9 Tips to Make the Best of Working the Holidays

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9 Tips to Make the Best of Working the Holidays

Working during the holidays is a fact of life with your profession. Holidays can include any special day: the big game, the season finale, the family milestone, etc. Even if you get the time off, a big event can result in you being recalled. While others get to spend time with their family and friends, you end up on the streets working calls – calls that are probably the worst ones of the year. Here are 9 tips to make the best of it:

  1. Celebrate when the rest of world must work. Recognizing holidays on off times has several benefits: cheaper travel, less crowds, more access to overstock sales, and maybe most importantly, more intention. It is easier to plan a celebration when everyone else is in the same mode. It takes purposeful care to plan meaningful memories when the rest of the world is back to work. Your conscious effort will make everything all the more special.
  2. Keep things in perspective. Know why you do what you do. Know who you are and what’s important to you. These insights will help you determine your priorities and keep you on task when the holiday blues start rearing their gloomy head. Having a solid foundation and vision of yourself will keep you grounded.
  3. Manage expectations. This includes the expectations of not only your loved ones but also yourself. Before a holiday hits, have a plan in place that ensures that everyone understands not only your schedule but also your commitment to them. And since it’s the holidays, your circle should also discuss both what their AND your emotional needs are during the season. Even if you are in a festive spirit, you will be on duty facing people at their worst — encountering the effects of increased travel, imbibing, domestic disputes and heightened tempers. You will need loving support.
  4. Allow life to move on. Those around you want you to be involved — sometimes to a fault. This is especially true if you do shift work through the holidays. For example, they might want to stay up to the wee hours for your arrival home. The entire group might skip an event if you can’t go. This is where you should release them of stopping everything, every time, for your absence. Life must keep going. Reassure them the precious overlaps that you can spend together will be a priority. That said; try not to shove too much into those times. The over-scheduling will eventually backfire.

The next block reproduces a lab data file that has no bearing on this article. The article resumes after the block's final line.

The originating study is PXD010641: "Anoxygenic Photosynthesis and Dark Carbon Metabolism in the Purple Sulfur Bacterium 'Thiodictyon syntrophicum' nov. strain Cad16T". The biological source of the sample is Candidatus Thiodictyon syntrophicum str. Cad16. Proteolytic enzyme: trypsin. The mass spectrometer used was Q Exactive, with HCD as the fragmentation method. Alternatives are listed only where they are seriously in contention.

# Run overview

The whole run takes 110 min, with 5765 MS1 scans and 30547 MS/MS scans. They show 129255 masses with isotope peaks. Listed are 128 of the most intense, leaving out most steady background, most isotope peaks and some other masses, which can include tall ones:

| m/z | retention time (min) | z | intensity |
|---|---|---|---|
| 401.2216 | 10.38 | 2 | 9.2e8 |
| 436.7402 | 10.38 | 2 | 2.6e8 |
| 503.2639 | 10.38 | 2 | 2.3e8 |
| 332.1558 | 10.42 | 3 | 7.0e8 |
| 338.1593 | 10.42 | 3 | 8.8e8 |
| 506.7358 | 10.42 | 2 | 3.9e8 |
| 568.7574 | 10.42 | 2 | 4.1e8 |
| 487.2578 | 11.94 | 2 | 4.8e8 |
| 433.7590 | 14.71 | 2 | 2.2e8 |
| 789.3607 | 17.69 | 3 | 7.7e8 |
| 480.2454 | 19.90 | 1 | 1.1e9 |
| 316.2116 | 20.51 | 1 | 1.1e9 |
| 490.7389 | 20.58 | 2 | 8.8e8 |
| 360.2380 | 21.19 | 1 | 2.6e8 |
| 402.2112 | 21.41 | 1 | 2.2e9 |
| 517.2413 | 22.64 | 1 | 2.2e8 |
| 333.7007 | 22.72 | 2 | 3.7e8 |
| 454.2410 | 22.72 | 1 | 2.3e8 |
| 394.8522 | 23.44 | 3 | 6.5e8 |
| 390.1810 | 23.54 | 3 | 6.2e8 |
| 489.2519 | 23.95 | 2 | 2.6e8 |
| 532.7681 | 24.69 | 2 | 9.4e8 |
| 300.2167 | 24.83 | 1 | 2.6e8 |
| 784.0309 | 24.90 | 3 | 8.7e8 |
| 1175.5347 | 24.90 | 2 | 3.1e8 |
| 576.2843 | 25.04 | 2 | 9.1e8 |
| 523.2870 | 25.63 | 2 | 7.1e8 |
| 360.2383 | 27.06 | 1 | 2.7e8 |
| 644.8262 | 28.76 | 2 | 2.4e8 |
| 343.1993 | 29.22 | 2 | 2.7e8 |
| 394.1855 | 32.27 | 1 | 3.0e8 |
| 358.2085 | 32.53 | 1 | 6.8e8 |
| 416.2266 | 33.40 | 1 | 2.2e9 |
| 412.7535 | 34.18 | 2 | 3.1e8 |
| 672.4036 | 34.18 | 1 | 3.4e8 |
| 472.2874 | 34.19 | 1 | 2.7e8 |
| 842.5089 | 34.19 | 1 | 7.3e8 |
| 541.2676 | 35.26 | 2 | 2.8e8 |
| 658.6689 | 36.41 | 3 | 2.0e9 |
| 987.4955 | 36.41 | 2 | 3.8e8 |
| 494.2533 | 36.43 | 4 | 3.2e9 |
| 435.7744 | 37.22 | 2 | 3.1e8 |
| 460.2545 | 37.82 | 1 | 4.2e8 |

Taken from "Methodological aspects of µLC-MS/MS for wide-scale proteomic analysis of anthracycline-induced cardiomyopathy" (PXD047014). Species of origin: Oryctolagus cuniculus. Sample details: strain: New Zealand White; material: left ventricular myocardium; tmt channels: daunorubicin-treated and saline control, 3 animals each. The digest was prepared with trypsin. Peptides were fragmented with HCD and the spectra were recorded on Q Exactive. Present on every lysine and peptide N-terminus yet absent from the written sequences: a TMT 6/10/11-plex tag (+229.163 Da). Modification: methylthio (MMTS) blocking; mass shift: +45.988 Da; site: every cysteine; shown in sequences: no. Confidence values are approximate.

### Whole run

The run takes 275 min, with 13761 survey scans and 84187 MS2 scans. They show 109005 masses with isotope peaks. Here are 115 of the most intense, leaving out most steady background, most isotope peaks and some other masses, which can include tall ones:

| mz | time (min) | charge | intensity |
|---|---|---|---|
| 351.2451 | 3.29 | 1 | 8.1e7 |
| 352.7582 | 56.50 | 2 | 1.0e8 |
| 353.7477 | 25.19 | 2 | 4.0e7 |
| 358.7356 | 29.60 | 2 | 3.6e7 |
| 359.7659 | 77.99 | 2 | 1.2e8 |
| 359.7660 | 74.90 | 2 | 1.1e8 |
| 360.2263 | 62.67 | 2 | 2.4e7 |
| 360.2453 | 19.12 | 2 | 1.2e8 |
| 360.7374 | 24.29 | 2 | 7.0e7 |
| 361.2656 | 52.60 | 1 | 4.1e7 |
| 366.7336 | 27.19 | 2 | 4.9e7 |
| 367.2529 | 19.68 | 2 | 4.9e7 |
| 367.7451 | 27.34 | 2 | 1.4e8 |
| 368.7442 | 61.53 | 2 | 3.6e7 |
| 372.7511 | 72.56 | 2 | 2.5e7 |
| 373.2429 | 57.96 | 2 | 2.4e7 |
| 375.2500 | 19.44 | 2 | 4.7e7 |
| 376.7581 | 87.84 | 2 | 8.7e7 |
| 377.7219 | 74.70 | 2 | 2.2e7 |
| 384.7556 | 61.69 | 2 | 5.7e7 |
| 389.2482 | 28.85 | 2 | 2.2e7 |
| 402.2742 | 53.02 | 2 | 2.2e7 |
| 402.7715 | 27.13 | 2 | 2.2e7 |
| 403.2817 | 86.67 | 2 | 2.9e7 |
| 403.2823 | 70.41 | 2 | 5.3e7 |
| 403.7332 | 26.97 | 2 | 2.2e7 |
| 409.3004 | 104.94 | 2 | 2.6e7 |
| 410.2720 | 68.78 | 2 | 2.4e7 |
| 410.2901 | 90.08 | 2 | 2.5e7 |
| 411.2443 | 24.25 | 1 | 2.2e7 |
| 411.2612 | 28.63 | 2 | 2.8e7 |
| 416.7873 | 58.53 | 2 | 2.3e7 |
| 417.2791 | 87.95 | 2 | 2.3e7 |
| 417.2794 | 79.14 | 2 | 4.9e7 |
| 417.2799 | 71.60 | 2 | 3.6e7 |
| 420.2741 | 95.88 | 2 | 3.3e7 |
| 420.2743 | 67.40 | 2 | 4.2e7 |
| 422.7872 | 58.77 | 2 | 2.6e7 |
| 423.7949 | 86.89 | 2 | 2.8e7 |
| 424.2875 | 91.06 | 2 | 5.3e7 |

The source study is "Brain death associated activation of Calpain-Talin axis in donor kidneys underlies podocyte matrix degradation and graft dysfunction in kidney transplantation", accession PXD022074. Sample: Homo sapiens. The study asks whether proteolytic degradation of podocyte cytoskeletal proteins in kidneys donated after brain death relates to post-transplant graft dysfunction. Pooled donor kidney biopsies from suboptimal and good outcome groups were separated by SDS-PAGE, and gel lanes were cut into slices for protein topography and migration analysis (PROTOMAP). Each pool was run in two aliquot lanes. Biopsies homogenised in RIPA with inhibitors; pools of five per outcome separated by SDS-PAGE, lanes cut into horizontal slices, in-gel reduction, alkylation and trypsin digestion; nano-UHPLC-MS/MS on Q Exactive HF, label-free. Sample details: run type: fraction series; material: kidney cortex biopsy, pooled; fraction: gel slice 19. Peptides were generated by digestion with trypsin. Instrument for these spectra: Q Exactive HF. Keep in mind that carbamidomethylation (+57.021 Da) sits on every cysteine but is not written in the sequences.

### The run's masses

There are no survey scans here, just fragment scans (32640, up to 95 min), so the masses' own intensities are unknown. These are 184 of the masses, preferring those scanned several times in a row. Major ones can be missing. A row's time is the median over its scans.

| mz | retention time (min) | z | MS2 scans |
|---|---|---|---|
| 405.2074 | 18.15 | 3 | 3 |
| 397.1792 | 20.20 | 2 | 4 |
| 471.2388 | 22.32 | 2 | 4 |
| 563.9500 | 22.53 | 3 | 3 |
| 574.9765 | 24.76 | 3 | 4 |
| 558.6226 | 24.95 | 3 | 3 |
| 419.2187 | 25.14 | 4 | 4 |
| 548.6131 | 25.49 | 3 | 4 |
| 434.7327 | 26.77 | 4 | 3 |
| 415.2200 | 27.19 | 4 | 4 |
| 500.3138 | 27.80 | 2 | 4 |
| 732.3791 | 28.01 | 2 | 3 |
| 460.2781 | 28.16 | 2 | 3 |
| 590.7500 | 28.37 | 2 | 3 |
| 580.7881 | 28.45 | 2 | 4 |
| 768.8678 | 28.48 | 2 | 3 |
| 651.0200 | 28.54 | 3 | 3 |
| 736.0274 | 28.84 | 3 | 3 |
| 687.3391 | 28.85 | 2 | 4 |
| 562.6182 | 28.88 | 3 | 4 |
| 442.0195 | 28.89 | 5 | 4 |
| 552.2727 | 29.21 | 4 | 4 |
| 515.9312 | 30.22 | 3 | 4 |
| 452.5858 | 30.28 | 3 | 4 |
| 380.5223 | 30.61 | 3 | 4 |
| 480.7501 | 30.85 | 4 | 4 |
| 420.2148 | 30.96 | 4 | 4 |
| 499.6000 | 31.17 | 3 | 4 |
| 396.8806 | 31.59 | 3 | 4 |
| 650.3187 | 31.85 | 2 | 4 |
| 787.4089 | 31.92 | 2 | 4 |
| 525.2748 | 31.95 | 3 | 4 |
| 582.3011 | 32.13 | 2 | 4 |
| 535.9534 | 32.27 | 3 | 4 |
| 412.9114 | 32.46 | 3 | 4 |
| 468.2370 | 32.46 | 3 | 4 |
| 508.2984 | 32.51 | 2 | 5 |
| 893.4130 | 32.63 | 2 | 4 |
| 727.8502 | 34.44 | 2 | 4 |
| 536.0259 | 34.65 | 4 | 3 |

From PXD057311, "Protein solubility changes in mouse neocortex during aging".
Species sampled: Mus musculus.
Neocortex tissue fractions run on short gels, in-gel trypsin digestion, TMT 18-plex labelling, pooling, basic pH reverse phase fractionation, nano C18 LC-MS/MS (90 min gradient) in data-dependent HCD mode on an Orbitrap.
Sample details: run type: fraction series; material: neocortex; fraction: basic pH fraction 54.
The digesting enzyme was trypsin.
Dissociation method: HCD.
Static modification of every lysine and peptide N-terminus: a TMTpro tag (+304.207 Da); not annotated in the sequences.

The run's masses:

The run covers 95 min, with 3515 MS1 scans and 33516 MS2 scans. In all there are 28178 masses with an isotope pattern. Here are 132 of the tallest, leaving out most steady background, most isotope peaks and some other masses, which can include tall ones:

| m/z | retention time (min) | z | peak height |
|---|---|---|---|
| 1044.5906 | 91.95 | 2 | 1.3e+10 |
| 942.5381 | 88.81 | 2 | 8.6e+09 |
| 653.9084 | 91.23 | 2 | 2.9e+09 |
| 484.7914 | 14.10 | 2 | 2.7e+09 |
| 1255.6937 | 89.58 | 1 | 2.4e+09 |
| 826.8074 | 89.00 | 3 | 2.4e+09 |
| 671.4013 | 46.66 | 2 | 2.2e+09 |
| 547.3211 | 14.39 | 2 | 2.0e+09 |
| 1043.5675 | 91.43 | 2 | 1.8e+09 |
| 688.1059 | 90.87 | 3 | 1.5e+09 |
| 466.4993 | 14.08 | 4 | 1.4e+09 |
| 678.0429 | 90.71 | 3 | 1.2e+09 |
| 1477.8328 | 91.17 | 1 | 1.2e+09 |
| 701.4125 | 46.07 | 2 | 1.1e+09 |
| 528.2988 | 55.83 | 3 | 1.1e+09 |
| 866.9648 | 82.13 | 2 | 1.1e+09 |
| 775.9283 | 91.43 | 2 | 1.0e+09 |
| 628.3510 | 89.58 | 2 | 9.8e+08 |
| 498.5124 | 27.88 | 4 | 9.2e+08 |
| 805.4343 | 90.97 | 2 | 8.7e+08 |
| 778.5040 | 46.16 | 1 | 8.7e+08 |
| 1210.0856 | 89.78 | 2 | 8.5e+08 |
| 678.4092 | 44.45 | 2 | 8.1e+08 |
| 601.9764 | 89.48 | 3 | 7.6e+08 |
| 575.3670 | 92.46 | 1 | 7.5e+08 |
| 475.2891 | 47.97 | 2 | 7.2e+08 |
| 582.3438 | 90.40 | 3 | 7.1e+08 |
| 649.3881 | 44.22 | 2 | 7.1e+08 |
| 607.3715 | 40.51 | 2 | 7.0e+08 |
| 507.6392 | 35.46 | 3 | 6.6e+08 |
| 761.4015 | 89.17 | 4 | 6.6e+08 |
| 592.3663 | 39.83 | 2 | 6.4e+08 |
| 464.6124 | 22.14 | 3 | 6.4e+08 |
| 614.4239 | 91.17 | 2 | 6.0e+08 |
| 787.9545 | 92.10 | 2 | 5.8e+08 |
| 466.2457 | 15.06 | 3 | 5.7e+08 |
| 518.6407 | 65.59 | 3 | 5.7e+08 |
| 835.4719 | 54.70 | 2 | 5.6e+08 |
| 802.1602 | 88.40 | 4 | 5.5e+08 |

5. Adjust your attitude. Closely related to the previous tip, the way you approach your job will greatly influence you and those around you. Your team is all in the same boat so no one wants to hear negativity the entire shift. Maybe indulge in a moment of empathy amongst the team, but that’s it. You can’t truly control anything but yourself, and you must decide you will positively make the most out of your time. You must decide you will be the light to your team and to the public. You never know when a well-placed smile or kind gesture will turn around a day, a year or a life.
  6. Be an example. Those with kids know that lessons in service and sacrifice are important to raising future adults that contribute to their communities. Your example of giving up your holidays so that others can rest and enjoy won’t go unnoticed. In the public, most people are thankful (although they might not admit it) for your call to duty. Traffic jams, the stranded motorist, the turkey fire and the opportunist thief are all situations that you help address for the betterment of everyone else.
  7. Find gratefulness. Concentrate on what you have rather than what you don’t have. The very fact of having a job is something not everyone you serve can say. Having a community around you that will rush to your aid and has your back when asked is also something that others envy. You embody the things people want in parades and inspire children to dream. And face it, the lights and sirens are still pretty cool.
  8. Indulge a little. Make sure you can look forward to something. Maybe you will use your overtime pay for a vacation or big purchase. Maybe you can finally pay off a debt. Maybe you will just snuggle up with your family and watch that new release after your shift. No matter what it is, you want to have the brightest light at the end of that tunnel.
  9. Seek help. Years on the job can take a toll. From an unusual short temper to broken relationships, continual sacrifices have a cost. Dealing with this is not a weakness. It is just human. Remember, it takes valor and strength to step up when others do not. Help can take many forms: mentors, discussion boards or even counseling. Some agencies provide counseling for their teams during the holidays in anticipation of holiday stress. Others organize support groups or programs to help keep their team stay functional and professional. Don’t just bottle it up.

We at Galls thank you for all you do. We are so humbled and proud to serve you. Help us support your peers by sharing other ways you cope with the holidays below:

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